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Emerging evidence suggests that the long-established distinction between habit-based and goal-directed decision-making mechanisms can also be sustained in humans. Although the habit-based system has been extensively studied in humans, the goal-directed system is less well characterized. This review brings to that task the distinction between conceptual and nonconceptual representational mechanisms. Conceptual representations are structured out of semantic constituents (concepts)--the use of which requires an ability to perform some language-like syntactic processing. Decision making--as investigated by neuroscience and psychology--is normally studied in isolation from questions about concepts as studied in philosophy and cognitive psychology. We ask what role concepts play in the "goal-directed" decision-making system. We argue that one fruitful way of studying this system in humans is to investigate the extent to which it deploys conceptual representations.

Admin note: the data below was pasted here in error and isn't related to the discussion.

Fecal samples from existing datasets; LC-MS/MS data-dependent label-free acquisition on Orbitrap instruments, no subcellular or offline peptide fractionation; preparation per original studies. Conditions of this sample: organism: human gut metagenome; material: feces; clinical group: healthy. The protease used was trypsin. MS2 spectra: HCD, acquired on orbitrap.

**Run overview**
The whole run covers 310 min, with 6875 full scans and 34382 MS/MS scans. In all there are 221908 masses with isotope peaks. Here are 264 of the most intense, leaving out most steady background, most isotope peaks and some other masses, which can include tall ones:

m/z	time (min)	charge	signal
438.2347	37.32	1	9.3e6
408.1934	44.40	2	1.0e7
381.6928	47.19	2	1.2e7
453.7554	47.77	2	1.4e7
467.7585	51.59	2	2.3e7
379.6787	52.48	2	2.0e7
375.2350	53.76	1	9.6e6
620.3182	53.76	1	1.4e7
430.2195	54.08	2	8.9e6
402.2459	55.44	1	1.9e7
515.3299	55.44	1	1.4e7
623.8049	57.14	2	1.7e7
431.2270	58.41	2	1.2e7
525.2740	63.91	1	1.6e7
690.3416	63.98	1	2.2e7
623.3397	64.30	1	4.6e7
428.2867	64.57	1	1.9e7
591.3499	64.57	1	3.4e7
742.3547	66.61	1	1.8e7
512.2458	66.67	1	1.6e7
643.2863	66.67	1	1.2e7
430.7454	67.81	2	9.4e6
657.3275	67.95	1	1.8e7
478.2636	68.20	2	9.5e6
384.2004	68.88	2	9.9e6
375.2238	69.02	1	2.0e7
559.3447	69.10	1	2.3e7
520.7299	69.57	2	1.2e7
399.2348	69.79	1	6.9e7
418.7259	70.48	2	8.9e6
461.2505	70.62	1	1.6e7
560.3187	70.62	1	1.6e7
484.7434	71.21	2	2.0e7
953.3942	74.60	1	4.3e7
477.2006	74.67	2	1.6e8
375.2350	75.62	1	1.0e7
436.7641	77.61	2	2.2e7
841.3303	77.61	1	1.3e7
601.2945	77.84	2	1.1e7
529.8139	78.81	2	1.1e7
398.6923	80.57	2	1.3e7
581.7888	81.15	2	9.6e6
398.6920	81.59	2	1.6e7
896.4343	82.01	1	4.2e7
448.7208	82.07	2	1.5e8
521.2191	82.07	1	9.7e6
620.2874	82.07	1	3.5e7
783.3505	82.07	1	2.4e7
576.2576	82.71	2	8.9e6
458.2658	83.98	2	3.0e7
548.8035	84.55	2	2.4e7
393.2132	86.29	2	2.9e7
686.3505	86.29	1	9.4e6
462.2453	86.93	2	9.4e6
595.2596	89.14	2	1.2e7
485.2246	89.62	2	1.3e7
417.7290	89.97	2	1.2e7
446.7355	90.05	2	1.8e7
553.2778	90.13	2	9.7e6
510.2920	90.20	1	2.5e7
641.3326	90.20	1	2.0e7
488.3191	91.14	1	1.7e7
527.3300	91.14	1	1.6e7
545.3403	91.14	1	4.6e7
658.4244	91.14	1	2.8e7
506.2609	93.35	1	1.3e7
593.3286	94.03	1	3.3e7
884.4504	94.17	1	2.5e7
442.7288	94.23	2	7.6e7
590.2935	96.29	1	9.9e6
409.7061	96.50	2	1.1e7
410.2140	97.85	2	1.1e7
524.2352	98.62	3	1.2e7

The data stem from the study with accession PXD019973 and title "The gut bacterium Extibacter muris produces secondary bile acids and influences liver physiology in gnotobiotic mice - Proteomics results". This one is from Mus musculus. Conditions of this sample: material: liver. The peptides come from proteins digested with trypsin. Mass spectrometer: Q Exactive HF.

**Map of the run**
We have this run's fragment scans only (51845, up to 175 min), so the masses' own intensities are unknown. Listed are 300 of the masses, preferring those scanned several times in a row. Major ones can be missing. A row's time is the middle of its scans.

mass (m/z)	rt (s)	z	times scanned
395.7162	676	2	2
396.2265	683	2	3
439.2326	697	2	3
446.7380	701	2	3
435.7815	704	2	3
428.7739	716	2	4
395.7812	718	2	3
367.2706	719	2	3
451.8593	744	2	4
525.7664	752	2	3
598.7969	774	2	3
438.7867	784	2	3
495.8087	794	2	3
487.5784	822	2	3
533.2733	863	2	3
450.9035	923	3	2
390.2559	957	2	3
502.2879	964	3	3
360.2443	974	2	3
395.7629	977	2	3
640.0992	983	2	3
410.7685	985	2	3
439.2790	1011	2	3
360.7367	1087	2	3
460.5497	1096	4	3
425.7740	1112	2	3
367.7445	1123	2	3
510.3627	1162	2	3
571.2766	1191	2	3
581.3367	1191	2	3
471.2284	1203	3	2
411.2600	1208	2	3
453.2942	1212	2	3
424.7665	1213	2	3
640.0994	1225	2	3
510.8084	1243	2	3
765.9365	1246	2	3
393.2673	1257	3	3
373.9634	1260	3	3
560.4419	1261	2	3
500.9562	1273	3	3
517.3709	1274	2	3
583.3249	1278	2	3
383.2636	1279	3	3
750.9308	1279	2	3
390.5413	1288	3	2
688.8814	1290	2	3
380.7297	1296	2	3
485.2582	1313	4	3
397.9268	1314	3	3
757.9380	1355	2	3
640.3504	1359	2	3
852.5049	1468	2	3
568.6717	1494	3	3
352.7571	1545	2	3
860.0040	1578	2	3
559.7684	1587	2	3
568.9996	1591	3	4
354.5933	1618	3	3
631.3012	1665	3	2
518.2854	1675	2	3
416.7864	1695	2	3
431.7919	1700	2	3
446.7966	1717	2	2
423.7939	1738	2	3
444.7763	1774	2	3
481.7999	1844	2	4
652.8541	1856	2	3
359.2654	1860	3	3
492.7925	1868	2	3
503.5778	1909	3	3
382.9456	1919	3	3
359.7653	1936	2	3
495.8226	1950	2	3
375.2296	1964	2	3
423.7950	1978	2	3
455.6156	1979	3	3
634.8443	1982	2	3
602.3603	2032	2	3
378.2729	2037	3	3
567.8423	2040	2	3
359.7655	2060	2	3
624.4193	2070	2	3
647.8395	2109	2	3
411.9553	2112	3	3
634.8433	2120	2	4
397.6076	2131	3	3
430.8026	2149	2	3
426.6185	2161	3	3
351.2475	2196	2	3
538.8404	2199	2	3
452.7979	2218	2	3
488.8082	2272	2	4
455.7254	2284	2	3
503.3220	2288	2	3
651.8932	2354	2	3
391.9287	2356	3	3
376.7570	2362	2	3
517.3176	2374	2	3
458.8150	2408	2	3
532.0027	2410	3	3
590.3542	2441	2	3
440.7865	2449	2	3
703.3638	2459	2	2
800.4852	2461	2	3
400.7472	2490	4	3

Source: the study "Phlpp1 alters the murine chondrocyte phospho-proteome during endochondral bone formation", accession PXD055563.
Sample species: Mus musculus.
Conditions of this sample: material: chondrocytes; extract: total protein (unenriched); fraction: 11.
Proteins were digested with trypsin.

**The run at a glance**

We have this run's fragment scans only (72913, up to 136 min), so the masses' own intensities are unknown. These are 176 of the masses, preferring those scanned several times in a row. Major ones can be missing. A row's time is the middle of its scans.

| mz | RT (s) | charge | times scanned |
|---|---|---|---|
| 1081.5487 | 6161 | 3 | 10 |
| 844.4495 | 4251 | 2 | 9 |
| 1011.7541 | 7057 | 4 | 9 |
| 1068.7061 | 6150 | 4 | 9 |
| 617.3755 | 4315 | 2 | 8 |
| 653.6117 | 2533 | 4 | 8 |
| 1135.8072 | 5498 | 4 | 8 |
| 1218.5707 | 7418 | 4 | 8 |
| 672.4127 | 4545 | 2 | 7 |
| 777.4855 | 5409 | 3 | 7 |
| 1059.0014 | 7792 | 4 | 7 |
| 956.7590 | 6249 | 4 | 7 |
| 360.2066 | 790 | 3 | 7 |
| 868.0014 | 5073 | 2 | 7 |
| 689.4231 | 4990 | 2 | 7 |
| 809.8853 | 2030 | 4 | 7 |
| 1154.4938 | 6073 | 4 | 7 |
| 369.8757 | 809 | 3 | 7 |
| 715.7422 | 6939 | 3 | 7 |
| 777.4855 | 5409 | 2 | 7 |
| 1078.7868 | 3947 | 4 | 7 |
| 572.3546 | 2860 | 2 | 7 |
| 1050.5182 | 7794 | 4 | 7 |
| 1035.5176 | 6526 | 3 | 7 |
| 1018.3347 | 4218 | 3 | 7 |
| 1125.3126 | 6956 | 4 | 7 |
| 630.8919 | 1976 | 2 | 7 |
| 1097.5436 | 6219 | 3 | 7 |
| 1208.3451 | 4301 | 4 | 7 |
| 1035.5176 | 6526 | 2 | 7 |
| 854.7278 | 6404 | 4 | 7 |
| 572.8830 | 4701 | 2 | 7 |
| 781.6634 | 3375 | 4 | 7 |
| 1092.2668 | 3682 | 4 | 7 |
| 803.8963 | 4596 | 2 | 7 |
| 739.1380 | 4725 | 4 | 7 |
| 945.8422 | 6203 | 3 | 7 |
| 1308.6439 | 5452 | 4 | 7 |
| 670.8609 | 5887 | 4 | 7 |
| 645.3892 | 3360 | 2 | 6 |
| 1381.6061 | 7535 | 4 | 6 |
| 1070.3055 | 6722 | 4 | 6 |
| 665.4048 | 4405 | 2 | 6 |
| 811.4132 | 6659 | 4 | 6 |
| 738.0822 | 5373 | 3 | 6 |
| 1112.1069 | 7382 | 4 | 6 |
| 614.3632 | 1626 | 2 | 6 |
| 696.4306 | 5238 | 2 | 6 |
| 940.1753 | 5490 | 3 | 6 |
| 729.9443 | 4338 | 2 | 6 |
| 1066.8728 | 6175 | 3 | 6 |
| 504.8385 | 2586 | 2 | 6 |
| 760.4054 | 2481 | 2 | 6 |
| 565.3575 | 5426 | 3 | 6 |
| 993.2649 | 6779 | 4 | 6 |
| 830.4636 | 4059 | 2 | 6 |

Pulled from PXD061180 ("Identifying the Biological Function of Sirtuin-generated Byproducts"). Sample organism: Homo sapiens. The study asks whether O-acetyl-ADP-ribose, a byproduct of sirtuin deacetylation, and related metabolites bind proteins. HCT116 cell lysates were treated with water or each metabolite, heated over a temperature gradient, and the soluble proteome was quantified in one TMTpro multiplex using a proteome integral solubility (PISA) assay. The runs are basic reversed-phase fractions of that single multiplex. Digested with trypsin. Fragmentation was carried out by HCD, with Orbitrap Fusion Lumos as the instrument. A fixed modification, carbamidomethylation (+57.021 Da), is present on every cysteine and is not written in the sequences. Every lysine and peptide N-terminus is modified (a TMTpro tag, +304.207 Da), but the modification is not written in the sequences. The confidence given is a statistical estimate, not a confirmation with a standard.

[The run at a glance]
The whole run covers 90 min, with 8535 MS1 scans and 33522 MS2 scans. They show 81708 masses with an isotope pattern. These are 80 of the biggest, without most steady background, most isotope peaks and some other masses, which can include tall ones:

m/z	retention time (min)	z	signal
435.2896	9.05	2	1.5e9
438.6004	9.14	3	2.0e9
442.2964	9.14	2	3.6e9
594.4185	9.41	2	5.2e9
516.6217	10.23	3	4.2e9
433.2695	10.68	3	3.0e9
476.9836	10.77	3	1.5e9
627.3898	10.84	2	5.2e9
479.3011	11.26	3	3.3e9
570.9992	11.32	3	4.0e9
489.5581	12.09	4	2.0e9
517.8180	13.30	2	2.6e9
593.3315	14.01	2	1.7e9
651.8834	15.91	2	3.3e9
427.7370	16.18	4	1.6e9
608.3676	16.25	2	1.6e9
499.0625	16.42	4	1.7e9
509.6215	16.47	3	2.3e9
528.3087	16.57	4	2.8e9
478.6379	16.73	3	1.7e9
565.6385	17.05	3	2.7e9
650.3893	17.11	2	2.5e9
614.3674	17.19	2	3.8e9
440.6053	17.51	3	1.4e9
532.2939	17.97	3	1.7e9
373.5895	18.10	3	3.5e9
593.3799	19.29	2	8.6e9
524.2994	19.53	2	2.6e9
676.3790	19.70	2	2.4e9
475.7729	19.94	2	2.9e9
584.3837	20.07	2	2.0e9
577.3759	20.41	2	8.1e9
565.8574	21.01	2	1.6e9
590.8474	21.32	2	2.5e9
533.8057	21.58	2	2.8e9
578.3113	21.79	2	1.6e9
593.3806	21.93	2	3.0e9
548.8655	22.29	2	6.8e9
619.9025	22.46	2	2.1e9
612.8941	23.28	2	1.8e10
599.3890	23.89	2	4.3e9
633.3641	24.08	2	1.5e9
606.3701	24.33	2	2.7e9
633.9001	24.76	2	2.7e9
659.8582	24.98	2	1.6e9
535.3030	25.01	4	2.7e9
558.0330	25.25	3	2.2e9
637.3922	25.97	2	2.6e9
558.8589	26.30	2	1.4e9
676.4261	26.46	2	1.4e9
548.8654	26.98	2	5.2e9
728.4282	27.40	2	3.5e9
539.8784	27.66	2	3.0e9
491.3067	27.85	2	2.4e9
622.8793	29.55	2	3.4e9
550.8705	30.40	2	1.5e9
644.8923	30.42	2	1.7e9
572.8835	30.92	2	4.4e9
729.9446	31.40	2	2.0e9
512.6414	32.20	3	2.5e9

Original publication




Journal article


Cogn Affect Behav Neurosci

Publication Date





418 - 428


Animals, Concept Formation, Decision Making, Goals, Habits, Humans, Models, Psychological, Rats, Semantics